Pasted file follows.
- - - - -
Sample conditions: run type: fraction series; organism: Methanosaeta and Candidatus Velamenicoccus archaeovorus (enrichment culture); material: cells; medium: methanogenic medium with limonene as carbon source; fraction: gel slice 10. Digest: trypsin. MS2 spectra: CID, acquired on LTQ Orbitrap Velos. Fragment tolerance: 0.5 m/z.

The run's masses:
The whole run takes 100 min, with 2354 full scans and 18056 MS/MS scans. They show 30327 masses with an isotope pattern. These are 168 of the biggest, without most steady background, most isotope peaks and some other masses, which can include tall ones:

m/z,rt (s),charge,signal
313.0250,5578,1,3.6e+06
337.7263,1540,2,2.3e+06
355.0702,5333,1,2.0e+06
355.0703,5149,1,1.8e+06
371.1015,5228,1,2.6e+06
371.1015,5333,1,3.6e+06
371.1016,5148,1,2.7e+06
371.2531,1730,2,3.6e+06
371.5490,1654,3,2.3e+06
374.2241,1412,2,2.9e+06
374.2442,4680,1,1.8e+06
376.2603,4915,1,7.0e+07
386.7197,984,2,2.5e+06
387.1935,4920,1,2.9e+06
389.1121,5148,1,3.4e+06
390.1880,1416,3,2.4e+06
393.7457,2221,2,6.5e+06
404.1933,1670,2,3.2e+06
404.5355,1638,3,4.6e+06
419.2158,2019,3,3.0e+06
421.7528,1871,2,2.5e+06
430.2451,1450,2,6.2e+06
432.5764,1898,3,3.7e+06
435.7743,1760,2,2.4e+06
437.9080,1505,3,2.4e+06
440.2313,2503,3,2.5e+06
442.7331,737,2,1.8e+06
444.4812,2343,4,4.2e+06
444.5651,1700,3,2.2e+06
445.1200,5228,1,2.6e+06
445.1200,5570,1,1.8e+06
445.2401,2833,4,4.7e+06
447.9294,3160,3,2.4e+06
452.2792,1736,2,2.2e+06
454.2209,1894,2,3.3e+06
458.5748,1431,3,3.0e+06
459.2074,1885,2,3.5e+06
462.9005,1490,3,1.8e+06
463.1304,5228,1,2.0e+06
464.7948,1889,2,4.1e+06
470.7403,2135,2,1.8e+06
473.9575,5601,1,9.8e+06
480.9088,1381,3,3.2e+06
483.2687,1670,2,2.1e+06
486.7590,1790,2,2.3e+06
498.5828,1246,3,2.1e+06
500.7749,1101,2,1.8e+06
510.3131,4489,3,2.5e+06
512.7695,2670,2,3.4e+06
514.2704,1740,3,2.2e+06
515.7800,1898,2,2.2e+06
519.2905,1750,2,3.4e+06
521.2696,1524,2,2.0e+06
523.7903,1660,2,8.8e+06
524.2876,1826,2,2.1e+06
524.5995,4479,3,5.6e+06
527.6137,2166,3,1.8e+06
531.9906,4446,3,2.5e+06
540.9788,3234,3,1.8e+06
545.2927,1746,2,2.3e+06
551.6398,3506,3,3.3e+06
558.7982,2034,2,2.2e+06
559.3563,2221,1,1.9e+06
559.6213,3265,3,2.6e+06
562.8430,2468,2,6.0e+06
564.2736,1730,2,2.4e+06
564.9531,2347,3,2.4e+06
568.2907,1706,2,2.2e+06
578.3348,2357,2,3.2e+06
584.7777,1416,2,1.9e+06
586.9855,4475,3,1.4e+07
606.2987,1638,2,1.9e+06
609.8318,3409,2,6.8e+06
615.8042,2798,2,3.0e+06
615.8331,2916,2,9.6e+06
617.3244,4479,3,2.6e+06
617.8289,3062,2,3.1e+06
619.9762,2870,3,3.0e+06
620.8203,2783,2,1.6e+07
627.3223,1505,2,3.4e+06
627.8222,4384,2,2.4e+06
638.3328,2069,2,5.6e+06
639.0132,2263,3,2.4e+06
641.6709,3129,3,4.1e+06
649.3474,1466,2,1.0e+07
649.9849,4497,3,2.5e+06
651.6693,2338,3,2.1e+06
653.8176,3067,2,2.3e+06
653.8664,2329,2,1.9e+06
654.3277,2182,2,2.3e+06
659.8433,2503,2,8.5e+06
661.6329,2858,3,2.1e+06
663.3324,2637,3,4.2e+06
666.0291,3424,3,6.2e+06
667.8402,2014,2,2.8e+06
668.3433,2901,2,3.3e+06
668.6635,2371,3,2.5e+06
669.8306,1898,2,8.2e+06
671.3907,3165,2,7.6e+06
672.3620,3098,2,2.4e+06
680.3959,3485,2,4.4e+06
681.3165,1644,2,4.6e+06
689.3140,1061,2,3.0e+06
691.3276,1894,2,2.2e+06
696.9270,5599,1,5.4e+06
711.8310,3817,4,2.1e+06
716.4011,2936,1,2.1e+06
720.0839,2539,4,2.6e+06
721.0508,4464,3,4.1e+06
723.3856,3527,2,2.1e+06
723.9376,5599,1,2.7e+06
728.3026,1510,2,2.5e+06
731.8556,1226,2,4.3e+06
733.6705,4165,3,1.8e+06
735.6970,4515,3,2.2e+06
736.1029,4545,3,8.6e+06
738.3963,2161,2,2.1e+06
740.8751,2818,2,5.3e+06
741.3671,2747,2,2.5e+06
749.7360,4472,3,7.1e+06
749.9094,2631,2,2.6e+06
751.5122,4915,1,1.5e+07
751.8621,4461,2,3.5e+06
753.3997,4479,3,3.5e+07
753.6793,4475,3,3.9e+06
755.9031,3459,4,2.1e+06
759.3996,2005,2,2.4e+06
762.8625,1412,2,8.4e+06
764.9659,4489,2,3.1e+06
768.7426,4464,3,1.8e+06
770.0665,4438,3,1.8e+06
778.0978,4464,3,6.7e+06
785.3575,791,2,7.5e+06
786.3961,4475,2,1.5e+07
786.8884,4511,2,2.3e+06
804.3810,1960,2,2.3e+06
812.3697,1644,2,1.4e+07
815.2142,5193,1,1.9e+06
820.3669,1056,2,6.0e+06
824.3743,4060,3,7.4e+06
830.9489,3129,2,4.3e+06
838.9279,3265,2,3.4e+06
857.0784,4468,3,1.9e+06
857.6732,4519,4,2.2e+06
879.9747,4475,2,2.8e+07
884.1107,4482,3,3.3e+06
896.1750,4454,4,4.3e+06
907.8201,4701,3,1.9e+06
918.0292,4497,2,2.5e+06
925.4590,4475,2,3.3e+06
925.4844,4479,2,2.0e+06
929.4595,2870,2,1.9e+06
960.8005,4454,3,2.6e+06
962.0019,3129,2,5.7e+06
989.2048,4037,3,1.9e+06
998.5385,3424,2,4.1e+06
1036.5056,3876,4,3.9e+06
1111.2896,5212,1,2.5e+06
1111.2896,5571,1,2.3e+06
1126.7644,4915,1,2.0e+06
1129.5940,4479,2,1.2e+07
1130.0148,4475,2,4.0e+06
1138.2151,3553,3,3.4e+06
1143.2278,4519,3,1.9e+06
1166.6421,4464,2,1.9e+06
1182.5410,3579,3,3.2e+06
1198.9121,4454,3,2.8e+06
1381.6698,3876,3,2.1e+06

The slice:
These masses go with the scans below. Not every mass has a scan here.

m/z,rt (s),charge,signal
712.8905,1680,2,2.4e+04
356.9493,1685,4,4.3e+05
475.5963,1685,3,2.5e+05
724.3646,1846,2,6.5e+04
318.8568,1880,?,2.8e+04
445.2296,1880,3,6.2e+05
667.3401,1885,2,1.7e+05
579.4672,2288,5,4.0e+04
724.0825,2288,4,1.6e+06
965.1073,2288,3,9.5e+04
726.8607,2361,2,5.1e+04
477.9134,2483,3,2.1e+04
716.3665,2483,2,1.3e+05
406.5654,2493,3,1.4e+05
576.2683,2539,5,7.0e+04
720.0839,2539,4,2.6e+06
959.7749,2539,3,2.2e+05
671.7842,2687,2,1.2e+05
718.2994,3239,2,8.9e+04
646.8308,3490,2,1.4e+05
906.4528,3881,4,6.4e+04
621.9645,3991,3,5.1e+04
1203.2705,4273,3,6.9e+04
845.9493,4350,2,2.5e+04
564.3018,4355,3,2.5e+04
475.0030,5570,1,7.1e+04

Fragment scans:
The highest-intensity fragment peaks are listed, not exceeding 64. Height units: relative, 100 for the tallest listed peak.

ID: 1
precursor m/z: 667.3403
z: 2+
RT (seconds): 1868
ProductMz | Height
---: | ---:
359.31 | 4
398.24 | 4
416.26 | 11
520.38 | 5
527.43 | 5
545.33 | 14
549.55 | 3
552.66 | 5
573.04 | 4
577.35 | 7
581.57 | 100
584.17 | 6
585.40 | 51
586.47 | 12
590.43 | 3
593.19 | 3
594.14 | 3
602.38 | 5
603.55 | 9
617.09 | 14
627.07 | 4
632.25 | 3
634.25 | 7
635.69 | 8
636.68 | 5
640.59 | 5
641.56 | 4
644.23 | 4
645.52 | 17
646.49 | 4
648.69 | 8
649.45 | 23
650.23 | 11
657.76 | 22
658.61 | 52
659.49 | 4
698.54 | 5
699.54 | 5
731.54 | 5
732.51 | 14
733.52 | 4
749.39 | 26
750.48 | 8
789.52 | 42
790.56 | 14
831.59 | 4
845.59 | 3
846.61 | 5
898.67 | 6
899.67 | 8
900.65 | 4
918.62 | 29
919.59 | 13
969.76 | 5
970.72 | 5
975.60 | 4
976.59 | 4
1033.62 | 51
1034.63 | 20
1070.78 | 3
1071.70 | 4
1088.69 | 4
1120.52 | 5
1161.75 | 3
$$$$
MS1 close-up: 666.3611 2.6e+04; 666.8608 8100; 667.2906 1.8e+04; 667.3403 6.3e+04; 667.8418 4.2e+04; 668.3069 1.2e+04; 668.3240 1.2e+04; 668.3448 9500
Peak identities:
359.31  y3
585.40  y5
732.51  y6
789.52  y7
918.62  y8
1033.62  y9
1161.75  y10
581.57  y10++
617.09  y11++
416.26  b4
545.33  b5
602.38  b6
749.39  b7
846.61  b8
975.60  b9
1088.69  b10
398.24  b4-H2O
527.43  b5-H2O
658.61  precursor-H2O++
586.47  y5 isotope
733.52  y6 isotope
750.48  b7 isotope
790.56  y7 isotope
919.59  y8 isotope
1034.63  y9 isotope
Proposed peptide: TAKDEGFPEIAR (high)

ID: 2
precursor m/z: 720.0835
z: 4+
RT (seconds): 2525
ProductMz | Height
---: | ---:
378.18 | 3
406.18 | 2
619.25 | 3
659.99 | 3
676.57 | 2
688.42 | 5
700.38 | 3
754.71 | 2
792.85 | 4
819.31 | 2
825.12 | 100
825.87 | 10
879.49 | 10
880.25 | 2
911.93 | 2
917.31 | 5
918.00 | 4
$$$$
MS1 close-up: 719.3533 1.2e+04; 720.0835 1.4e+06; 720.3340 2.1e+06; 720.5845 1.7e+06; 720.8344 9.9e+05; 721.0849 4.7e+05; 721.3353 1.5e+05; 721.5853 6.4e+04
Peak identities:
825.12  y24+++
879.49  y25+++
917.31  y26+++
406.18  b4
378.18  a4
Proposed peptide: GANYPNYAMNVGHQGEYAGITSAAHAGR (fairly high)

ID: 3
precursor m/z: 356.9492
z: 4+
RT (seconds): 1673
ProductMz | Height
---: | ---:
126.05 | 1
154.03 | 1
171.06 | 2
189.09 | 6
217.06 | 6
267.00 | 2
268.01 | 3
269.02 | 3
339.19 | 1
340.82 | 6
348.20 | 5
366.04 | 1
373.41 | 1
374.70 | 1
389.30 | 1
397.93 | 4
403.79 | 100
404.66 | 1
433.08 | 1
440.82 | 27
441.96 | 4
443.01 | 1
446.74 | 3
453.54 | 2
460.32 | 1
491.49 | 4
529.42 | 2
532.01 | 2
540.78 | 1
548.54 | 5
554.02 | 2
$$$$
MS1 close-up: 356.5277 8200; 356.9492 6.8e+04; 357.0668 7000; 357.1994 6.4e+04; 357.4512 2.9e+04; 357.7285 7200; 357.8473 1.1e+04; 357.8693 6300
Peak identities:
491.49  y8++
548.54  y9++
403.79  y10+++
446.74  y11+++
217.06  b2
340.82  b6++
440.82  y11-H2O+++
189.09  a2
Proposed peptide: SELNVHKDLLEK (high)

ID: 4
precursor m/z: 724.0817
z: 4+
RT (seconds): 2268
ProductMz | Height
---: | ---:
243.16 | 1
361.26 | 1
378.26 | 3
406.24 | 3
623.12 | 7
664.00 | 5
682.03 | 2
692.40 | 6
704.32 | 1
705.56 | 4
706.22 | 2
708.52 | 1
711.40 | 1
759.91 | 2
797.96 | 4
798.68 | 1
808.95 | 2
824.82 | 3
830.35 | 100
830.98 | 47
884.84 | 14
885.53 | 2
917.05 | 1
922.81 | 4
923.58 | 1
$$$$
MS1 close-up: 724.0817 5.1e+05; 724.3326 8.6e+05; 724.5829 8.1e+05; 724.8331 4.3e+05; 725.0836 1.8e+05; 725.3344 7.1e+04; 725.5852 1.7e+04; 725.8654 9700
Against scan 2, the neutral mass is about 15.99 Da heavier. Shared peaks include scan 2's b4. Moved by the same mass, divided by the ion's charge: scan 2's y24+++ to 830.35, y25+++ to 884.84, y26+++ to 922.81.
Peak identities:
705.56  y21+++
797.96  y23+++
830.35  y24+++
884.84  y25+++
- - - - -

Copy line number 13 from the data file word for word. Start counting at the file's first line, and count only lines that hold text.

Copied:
371.5490,1654,3,2.3e+06